Echoes is a story that takes place in a small Irish coastal town of Castlebay. This tourist town makes most of its yearly income in the eleven weeks of summer. Most of the residents wrestle a living out of their small businesses. Caste systems are upheld, in many cases no matter what. Gossip thrives here and a family member who makes bad choices will not only taint their own reputation but that of the entire family, generation to generation.
Clare O’Brien is a gifted child of a struggling grocery store owner. The family is brash and uneducated so they do not understand why Clare studies and takes extra lessons with her teacher. But Clare has plans for her future, big plans.
Her teacher Angela O’Hara has given up bright career opportunities to come back to Castlebay and care for her ill mother. Under the strict gaze of Mother Immaculata Angela teaches the dull and apathetic children of Castlebay. Tutoring Claire revives her spirit until she receives a letter from her brother Sean, a missionary priest. He has left the priesthood, married a Japanese woman, and has already had one child with another on the way. At the time, this is just about the worst thing that could happen to a family and living in a town fueled by gossip, a disgrace of the highest order. Also, pretty funny.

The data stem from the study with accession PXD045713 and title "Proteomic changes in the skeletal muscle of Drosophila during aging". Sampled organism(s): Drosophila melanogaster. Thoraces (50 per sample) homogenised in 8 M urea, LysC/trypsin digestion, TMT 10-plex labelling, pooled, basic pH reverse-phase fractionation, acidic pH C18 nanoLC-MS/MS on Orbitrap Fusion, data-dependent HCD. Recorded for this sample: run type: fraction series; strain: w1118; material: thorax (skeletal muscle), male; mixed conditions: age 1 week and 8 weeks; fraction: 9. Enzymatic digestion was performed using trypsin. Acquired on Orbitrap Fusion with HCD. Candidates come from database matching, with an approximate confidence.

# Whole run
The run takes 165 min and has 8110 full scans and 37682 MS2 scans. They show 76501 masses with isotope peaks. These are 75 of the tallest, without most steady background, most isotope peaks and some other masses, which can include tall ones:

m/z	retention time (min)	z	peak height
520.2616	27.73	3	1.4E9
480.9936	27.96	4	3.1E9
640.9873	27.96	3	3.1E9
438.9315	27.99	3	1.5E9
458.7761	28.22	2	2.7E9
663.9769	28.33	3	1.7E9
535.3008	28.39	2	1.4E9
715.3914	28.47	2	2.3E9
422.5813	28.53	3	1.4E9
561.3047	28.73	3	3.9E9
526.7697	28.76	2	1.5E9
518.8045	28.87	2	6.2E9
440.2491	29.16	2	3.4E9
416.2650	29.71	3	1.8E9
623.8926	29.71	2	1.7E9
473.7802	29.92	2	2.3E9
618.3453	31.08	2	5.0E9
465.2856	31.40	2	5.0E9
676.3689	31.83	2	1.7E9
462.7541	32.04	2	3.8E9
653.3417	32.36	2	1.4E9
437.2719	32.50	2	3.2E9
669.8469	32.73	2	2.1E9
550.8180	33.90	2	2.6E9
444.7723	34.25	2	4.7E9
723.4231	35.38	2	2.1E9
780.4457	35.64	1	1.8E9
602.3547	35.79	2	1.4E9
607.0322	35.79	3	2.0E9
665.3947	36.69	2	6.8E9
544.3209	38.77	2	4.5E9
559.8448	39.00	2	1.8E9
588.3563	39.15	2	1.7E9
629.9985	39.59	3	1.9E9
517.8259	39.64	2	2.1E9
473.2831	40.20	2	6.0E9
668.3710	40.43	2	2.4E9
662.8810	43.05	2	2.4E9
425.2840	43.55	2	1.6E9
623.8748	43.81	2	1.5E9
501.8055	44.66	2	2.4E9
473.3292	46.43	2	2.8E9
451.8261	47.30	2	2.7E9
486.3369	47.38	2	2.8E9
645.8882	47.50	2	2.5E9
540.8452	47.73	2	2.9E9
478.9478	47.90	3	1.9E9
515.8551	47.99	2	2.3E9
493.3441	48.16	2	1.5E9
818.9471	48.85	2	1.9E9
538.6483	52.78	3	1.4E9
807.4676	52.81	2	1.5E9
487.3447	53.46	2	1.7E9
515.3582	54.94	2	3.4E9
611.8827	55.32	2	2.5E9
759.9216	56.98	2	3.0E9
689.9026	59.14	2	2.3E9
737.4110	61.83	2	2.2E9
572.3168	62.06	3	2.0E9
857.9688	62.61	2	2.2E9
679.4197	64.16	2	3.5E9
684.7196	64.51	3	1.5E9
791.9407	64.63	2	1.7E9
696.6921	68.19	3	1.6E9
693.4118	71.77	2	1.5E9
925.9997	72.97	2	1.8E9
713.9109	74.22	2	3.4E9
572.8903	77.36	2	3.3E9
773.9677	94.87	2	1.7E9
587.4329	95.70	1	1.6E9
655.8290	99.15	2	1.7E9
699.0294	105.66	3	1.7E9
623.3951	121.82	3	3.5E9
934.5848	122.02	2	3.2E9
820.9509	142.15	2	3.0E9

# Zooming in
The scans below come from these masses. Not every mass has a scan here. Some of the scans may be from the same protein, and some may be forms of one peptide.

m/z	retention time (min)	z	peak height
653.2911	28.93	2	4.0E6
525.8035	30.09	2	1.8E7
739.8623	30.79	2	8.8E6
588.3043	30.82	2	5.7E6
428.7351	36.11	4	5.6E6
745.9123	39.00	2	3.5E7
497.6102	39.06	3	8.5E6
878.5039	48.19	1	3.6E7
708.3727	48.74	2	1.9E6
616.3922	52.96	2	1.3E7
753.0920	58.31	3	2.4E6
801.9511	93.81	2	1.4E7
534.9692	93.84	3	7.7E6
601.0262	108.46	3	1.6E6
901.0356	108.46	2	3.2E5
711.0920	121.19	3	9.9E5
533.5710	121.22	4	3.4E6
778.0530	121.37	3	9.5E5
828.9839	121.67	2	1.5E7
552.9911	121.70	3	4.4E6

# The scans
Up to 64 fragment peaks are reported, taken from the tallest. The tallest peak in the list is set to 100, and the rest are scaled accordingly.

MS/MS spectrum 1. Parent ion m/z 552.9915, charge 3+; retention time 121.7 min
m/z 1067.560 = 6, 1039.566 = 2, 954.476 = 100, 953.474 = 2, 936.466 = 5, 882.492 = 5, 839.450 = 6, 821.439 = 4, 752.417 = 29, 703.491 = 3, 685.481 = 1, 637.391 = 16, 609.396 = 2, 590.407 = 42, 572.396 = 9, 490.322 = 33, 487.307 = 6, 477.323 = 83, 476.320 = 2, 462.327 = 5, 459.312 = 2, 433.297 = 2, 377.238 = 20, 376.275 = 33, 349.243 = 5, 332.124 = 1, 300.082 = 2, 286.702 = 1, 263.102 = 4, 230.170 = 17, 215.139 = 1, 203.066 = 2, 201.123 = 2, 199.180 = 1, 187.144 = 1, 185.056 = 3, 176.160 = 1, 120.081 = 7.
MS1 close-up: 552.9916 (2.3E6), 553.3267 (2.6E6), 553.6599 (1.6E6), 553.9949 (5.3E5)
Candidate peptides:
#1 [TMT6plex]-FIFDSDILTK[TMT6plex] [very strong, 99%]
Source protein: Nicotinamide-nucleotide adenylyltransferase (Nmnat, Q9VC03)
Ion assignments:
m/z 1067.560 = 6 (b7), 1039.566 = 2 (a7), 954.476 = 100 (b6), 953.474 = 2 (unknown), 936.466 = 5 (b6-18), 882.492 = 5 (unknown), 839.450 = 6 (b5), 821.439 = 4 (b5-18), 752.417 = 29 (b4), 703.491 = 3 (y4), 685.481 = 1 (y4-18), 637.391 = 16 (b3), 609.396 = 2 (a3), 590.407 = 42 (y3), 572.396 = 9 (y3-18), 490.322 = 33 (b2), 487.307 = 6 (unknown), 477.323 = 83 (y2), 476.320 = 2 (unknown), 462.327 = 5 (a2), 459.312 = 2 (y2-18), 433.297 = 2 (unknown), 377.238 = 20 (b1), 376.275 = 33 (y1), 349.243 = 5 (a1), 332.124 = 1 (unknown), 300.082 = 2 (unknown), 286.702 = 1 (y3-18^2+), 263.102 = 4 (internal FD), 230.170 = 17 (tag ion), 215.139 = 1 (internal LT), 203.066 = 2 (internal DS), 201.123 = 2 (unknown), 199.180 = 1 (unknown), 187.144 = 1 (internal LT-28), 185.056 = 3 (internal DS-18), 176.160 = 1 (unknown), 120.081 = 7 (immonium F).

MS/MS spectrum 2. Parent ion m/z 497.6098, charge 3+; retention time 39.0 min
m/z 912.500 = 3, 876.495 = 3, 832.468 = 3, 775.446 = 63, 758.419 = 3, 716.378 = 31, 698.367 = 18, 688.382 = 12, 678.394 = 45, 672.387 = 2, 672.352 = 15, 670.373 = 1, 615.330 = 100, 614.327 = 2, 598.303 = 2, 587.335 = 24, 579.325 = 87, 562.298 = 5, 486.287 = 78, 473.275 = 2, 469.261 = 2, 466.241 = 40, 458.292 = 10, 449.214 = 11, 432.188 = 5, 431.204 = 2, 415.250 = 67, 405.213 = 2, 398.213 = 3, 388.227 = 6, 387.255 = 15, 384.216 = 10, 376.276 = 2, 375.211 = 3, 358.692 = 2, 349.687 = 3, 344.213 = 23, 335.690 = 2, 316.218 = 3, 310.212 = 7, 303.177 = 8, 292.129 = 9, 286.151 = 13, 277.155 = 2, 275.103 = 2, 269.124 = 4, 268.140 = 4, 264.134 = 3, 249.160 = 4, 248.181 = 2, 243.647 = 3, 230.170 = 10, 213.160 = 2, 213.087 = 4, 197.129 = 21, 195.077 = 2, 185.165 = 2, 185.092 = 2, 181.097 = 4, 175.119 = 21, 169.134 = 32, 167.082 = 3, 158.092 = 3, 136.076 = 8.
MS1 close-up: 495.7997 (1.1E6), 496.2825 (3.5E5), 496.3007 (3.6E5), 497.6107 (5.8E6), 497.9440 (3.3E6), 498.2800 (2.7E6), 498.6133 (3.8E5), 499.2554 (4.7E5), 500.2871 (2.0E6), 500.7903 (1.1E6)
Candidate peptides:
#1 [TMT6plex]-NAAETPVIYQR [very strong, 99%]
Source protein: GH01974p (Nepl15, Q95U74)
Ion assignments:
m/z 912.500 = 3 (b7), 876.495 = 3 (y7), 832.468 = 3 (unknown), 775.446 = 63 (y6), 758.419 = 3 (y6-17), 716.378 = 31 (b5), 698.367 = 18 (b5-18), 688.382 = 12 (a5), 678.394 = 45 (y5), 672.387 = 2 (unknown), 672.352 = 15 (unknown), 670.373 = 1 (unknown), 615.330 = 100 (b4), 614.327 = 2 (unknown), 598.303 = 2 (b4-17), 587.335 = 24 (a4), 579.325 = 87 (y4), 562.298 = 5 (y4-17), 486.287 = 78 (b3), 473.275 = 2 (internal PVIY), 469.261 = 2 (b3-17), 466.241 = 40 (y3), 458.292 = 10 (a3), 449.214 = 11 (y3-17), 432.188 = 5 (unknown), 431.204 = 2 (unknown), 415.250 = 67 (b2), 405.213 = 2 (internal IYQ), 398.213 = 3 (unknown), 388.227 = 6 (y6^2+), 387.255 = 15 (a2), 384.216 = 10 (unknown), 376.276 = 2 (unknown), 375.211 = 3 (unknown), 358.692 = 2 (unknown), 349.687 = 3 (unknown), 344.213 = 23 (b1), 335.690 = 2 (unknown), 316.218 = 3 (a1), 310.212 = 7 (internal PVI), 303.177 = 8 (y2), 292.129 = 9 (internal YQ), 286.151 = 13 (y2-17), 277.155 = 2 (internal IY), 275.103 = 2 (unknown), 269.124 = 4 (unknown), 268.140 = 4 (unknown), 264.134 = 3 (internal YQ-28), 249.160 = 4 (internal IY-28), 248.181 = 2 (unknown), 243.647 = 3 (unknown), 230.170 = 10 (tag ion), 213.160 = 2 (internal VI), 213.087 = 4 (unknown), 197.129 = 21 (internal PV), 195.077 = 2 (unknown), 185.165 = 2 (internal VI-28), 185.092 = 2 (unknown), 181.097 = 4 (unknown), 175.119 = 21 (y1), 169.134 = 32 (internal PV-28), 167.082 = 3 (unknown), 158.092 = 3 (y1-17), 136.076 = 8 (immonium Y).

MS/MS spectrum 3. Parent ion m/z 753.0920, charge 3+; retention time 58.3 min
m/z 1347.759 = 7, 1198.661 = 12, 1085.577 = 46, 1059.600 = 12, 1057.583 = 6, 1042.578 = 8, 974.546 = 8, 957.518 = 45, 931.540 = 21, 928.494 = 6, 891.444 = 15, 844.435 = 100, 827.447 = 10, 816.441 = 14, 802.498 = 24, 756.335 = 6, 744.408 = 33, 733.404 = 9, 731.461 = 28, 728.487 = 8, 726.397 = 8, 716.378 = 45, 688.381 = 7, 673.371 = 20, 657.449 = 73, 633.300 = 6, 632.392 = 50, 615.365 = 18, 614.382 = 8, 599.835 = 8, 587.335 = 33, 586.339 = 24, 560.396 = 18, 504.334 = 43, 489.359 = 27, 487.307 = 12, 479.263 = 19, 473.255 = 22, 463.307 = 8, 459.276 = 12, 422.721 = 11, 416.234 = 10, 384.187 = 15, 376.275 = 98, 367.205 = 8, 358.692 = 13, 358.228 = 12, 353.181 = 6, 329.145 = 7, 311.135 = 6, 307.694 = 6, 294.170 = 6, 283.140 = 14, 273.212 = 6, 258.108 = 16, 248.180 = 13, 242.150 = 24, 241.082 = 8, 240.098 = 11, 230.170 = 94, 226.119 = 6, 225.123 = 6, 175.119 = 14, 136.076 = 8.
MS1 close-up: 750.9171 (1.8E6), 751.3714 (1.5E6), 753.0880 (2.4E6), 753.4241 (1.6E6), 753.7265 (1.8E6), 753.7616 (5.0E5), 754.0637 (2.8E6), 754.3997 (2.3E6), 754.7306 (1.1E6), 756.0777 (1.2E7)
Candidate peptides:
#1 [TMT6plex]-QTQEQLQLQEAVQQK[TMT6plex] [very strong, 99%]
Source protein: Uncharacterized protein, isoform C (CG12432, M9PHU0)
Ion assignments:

David is the only son of a doctor, the wealthiest family in town. Molly, his social climbing mother sets his future path, except for falling in love with Claire. Another disgrace.
I haven’t been drawn into a literary world like this for a long time. The characters were so human, making good and bad choices. Angela’s story in particular stood out to me. She was both bowed low by her life and yet showed spunk at the same time. I laughed out loud at the exchange between Angela and Immaculata (she privately drops “Mother”) when the nun insisted Angela accompany her on a simple errand.
“Why don’t they allow you out on your own, Mother? I’m delighted to accompany you of course, but I’ve often wondered.”
“It’s part of our Rule,” Immaculata said smugly. Angela felt like punching her in the face.
“Are they afraid you’ll make a run for it?” she asked.
“Hardly, Miss O’Hara.”
“Well, there must be some reason, but I suppose we’ll never know.”
“We rarely question the Rule.”
“No I suppose you don’t. That’s where you have my wholehearted admiration. I’d question it from morning to night.”
The nun gave a tinny little laugh. “Oh, I’m sure you would,” Miss O’Hara.
This is the characteristic attitude towards their sometimes harsh lives. Down but not out. I liked the story, the setting, and the well-drawn characters but must say, was not greatly pleased by the ending. I love Binchy’s writing style and her descriptions and characterizations are fantastic. This is my first book by her. It will not be the last.